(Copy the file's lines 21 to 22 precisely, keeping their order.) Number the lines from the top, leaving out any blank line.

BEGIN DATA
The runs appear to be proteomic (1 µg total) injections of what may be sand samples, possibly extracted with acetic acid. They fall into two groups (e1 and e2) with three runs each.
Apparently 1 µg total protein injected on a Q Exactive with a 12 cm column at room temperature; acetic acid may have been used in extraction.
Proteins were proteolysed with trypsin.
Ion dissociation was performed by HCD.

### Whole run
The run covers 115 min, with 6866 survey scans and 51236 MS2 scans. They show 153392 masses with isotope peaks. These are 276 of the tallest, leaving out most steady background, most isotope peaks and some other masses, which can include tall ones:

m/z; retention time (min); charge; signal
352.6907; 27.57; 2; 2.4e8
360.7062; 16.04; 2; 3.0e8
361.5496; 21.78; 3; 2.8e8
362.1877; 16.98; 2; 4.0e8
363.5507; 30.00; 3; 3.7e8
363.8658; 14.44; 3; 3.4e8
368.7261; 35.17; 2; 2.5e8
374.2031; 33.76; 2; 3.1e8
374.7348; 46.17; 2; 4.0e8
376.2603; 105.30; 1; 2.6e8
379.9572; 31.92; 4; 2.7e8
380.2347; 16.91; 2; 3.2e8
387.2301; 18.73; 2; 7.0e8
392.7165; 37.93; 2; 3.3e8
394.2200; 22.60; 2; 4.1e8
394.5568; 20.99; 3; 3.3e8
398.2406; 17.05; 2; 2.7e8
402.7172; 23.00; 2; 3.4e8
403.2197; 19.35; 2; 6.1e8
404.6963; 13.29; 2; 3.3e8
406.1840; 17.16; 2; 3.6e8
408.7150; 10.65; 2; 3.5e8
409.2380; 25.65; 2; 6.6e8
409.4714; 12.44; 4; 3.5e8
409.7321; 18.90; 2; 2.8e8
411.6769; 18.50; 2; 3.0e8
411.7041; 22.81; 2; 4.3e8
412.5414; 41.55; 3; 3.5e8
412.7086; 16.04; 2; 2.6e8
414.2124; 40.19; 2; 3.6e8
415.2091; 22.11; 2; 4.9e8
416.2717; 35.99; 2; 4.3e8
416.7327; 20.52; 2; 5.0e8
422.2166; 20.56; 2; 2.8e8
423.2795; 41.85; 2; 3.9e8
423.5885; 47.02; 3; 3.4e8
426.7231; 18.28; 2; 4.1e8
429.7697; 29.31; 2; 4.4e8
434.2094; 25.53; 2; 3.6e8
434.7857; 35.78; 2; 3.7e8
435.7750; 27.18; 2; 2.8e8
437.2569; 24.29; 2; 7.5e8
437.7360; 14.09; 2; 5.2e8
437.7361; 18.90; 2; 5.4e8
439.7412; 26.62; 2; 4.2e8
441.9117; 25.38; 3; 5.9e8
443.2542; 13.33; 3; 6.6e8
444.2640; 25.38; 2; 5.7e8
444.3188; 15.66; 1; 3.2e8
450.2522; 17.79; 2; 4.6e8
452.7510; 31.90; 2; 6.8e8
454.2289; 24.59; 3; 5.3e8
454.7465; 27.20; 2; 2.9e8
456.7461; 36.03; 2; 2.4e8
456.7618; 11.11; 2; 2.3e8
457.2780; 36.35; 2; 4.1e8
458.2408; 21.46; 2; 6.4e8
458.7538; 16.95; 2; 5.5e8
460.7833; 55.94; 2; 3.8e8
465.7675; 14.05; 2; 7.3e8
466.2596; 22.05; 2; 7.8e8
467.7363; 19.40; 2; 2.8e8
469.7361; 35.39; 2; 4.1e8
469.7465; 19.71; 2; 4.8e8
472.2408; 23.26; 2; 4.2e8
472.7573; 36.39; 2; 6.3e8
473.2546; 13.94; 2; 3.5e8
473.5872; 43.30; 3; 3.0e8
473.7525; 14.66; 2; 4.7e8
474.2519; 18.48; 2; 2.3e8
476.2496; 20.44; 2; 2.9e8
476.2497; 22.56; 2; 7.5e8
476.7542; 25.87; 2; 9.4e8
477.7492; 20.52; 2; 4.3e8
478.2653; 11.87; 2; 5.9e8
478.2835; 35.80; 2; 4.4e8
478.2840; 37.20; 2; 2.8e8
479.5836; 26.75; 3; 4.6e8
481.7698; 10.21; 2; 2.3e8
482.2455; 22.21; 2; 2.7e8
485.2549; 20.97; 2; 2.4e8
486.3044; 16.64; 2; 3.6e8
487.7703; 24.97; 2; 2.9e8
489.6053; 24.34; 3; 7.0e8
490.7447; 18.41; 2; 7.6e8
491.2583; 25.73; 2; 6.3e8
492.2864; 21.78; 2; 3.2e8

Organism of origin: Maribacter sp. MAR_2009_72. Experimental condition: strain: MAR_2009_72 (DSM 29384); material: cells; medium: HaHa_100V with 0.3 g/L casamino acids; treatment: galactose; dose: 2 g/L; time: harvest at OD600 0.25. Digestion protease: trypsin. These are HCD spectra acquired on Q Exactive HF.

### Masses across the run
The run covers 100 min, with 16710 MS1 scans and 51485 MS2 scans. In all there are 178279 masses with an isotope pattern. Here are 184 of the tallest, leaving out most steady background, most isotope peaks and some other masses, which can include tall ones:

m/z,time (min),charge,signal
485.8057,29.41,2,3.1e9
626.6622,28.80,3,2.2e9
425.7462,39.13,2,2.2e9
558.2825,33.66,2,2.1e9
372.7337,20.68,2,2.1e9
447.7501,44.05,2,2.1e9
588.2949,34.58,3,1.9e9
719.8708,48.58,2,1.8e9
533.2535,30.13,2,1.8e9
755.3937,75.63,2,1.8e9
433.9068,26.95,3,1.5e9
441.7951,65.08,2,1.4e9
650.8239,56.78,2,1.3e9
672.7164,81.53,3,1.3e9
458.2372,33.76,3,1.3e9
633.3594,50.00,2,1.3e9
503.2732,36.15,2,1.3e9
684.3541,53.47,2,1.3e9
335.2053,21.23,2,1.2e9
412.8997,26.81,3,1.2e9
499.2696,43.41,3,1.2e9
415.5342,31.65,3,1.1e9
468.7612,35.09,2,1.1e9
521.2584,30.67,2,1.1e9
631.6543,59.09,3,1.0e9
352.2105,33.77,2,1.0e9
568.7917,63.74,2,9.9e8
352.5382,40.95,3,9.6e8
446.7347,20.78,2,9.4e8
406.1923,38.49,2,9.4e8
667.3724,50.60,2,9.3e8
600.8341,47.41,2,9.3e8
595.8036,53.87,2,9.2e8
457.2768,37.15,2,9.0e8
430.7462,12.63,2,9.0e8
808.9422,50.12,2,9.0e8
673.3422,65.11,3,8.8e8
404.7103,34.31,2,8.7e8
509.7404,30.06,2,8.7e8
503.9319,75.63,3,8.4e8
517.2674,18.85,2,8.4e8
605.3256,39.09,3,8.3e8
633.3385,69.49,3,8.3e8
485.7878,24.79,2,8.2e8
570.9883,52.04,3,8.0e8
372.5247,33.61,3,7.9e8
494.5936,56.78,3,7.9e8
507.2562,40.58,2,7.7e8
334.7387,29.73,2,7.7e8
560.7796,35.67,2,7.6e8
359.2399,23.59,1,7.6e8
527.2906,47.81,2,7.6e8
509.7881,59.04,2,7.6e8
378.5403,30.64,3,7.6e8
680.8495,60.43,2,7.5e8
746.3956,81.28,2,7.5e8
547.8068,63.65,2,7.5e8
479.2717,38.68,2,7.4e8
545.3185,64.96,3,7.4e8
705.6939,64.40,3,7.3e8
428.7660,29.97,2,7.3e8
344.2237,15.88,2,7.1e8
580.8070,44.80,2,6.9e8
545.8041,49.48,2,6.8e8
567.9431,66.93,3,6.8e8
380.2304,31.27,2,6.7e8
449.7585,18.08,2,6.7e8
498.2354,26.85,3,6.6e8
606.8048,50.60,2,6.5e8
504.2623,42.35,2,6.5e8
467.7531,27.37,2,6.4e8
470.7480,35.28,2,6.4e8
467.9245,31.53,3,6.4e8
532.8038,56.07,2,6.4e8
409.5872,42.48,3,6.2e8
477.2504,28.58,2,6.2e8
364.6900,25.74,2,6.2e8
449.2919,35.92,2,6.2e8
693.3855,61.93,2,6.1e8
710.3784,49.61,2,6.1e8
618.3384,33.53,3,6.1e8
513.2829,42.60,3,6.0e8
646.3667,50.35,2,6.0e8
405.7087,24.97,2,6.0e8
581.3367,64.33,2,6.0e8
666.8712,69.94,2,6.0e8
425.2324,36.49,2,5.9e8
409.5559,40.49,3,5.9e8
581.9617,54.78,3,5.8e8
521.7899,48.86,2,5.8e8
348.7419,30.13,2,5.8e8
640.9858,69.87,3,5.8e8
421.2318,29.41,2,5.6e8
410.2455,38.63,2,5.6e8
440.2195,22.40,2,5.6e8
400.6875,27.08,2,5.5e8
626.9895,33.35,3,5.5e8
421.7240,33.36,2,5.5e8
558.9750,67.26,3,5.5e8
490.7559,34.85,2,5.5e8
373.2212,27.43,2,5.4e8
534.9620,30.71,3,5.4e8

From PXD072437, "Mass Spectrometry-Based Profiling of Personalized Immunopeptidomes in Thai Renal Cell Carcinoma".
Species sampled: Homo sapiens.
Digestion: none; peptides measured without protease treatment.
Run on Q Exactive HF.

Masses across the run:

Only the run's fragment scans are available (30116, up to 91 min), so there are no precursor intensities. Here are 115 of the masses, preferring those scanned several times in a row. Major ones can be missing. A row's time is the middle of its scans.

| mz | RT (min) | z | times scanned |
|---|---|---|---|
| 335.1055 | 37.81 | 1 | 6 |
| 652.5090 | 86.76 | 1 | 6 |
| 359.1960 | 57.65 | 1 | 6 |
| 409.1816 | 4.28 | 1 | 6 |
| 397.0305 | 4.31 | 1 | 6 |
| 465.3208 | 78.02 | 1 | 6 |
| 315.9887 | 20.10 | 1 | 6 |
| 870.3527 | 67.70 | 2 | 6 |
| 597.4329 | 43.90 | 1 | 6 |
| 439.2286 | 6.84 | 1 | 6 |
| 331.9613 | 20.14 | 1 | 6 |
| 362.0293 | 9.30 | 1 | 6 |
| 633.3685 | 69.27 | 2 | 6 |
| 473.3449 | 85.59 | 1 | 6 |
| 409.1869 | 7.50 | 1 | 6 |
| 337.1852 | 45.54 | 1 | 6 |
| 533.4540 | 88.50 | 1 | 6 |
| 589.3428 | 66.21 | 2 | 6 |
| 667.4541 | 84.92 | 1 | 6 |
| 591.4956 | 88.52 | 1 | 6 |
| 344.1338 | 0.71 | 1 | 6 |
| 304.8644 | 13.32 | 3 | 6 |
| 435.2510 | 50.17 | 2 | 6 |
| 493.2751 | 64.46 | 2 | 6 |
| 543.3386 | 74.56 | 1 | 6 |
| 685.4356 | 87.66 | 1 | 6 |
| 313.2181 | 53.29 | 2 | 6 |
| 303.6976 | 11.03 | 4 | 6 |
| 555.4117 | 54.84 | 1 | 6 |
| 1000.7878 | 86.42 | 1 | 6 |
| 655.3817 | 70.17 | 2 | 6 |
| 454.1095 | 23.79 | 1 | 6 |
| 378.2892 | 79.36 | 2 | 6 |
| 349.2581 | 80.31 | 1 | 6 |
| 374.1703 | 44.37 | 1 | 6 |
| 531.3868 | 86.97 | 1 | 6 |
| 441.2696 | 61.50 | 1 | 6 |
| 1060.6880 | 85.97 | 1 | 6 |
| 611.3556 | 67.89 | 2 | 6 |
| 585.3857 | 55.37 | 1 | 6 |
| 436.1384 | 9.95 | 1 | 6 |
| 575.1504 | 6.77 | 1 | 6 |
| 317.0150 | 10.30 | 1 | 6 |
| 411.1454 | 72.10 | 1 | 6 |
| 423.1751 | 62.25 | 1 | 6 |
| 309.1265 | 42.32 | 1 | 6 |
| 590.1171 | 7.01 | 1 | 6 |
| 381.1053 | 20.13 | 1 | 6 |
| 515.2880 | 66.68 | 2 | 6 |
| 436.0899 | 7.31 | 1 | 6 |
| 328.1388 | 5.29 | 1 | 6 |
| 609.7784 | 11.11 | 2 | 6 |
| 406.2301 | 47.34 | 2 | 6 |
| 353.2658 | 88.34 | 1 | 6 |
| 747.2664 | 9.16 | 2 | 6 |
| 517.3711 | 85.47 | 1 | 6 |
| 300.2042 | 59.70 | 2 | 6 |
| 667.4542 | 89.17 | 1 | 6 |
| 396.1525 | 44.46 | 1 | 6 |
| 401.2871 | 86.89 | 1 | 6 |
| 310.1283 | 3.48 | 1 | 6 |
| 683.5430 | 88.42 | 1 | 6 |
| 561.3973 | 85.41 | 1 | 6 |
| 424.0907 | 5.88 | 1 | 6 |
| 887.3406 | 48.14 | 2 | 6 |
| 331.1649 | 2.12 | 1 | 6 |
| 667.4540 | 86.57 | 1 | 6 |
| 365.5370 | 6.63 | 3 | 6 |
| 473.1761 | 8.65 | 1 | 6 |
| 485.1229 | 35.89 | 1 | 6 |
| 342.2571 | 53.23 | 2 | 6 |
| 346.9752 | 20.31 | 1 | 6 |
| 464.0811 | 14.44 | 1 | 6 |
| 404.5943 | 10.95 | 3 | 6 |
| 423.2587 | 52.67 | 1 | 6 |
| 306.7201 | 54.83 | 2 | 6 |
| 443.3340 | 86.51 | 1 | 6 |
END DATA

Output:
392.7165; 37.93; 2; 3.3e8
394.2200; 22.60; 2; 4.1e8